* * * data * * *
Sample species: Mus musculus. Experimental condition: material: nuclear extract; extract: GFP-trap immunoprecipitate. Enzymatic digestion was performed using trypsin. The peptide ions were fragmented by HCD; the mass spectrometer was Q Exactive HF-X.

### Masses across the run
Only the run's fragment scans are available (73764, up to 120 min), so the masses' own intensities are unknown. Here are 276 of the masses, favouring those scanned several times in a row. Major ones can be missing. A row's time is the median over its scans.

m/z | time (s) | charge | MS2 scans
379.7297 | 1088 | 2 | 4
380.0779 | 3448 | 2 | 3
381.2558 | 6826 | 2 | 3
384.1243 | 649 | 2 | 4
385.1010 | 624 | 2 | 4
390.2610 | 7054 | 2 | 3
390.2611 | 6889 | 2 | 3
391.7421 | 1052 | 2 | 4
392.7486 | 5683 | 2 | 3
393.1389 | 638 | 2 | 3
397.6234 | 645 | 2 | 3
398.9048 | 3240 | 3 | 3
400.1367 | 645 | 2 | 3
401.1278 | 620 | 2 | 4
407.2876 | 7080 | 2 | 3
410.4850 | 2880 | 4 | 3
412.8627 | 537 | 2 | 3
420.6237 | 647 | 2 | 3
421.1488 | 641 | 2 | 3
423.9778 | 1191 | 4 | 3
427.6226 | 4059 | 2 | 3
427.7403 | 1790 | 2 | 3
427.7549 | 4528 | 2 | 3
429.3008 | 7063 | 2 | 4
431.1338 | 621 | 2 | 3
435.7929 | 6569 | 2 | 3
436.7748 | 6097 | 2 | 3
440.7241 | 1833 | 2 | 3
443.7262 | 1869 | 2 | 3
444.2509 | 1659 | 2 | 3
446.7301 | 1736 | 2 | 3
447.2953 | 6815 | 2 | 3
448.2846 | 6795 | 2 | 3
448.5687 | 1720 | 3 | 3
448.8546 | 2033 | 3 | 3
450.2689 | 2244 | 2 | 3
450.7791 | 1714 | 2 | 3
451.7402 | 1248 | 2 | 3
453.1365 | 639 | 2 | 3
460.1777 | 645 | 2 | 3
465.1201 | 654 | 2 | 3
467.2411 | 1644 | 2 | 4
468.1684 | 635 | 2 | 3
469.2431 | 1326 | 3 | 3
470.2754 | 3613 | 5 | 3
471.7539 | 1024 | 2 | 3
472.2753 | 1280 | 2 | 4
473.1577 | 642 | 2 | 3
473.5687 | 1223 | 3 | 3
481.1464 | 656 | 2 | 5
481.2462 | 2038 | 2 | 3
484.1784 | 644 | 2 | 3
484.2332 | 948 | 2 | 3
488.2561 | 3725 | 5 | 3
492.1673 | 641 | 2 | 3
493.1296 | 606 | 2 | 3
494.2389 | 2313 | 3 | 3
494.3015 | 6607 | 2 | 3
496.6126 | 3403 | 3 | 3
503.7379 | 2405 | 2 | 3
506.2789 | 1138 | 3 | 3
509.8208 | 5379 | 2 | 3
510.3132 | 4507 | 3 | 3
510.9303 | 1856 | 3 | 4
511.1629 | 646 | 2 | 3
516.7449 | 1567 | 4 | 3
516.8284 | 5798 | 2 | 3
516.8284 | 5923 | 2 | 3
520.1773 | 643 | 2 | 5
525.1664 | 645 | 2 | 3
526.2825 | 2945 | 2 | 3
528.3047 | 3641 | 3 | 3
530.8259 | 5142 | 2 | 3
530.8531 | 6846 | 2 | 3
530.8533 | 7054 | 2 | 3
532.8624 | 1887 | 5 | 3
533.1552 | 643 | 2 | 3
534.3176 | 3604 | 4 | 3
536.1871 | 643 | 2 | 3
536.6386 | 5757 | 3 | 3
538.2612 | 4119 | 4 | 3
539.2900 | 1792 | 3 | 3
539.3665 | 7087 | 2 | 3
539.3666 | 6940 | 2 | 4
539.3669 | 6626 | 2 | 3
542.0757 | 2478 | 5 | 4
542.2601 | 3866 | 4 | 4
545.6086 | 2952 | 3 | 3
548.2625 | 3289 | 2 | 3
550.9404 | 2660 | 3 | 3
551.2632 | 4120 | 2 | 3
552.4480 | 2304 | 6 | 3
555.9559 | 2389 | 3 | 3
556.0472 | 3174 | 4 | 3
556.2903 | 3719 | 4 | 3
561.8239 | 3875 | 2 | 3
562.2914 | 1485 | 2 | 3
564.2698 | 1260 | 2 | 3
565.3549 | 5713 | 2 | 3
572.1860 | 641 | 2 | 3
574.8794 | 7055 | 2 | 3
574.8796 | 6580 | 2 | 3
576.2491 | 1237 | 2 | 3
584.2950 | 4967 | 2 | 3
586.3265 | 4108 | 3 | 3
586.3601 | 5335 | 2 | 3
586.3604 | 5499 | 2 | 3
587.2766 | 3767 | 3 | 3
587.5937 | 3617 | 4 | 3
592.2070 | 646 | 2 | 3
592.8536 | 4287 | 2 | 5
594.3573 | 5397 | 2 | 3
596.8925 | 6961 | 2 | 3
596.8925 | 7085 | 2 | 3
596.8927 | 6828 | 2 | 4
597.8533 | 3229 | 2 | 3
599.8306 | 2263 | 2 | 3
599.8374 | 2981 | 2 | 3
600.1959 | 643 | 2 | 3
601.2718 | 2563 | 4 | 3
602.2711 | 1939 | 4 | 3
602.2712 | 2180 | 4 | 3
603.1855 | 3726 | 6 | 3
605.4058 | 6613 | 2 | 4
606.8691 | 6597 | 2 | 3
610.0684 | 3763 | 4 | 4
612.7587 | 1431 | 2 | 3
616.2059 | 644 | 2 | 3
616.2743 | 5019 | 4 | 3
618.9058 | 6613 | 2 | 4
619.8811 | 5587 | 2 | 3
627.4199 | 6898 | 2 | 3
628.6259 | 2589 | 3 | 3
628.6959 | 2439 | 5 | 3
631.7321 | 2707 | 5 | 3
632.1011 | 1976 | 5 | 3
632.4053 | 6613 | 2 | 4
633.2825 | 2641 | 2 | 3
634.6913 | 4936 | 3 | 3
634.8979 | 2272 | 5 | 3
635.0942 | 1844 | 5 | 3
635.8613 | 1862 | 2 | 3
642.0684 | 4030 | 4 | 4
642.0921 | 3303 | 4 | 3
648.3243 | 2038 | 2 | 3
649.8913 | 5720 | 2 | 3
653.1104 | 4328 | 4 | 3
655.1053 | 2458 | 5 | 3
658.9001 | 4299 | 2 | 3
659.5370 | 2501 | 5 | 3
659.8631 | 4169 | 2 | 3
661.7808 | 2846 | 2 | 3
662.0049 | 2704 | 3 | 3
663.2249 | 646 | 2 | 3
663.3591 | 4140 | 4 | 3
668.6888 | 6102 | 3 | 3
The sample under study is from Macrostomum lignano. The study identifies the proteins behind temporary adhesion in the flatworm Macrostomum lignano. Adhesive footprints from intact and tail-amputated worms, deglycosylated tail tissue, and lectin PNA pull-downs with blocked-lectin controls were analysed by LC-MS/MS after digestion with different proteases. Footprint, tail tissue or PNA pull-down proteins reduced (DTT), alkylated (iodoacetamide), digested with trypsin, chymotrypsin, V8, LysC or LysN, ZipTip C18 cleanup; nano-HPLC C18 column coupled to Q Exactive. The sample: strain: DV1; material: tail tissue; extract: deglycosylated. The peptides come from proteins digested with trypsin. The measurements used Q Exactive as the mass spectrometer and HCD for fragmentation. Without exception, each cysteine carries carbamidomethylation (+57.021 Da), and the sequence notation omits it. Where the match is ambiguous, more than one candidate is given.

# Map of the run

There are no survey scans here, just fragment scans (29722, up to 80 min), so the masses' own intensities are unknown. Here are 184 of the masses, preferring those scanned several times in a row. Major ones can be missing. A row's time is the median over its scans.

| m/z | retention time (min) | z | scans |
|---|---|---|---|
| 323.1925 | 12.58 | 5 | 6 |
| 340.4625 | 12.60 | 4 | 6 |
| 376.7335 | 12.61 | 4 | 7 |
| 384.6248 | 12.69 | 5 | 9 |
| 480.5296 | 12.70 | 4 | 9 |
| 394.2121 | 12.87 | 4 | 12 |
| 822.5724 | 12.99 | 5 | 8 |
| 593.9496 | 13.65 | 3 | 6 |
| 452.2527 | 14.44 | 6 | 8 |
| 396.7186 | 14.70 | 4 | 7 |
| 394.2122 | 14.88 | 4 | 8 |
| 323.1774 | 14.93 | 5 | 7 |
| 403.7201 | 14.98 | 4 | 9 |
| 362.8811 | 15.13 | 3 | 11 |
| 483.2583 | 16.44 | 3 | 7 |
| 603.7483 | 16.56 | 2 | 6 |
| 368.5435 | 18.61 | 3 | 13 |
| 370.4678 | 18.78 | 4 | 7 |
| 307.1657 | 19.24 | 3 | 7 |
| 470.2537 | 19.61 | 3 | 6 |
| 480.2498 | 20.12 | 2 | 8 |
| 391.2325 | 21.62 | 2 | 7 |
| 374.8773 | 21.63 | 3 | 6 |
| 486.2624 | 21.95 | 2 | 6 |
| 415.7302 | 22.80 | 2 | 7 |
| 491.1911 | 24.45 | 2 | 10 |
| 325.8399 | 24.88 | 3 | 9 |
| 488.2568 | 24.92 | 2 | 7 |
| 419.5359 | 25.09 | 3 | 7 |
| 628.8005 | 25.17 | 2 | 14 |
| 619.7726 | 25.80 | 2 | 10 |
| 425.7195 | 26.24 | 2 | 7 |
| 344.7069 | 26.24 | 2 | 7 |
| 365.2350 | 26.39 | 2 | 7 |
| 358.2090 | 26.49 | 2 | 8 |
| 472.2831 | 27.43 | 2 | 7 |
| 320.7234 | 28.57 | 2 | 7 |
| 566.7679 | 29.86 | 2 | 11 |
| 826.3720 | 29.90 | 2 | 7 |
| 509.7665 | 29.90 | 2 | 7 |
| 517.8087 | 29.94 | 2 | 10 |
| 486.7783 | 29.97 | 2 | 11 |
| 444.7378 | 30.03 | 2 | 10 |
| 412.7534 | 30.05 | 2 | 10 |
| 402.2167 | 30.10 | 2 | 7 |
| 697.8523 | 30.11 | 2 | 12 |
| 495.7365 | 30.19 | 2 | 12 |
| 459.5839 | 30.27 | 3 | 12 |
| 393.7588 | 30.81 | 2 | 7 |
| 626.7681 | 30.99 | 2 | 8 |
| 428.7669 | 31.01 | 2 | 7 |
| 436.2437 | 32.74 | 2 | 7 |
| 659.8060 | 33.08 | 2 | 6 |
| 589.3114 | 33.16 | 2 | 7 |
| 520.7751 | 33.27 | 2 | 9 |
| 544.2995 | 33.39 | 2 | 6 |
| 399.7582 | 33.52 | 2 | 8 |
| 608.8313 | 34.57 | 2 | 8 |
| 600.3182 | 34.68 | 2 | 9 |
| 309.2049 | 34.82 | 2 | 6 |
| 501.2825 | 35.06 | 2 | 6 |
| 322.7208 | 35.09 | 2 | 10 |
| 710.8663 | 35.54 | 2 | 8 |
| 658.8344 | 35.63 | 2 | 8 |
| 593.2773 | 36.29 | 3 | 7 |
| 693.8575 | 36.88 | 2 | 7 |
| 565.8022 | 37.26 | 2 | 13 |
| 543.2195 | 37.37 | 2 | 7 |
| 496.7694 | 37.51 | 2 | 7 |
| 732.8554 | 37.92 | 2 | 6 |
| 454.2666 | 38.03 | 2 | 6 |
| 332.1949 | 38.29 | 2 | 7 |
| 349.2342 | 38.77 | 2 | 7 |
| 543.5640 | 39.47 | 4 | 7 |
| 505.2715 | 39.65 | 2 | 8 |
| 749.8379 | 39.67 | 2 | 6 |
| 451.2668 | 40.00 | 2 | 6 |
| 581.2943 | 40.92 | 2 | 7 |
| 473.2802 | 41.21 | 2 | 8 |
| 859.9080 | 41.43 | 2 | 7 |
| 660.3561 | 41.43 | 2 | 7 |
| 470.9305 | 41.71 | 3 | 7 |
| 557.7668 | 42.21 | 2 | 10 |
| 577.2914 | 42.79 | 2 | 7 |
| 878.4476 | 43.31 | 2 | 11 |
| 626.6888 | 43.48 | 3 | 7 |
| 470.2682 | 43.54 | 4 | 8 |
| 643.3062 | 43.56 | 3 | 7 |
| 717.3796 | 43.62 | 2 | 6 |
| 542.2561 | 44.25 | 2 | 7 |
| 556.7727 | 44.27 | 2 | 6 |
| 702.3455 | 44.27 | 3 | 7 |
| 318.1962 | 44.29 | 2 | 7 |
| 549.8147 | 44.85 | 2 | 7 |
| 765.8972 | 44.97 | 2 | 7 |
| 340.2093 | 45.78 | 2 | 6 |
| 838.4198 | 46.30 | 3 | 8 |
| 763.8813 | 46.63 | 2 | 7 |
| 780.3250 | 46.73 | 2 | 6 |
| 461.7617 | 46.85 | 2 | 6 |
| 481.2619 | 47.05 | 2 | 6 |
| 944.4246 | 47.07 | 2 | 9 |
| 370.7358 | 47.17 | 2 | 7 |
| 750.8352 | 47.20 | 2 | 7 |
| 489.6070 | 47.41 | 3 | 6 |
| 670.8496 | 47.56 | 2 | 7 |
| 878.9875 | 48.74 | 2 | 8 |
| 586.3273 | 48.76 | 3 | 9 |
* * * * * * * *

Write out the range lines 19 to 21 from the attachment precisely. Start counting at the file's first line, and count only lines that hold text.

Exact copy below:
407.2876 | 7080 | 2 | 3
410.4850 | 2880 | 4 | 3
412.8627 | 537 | 2 | 3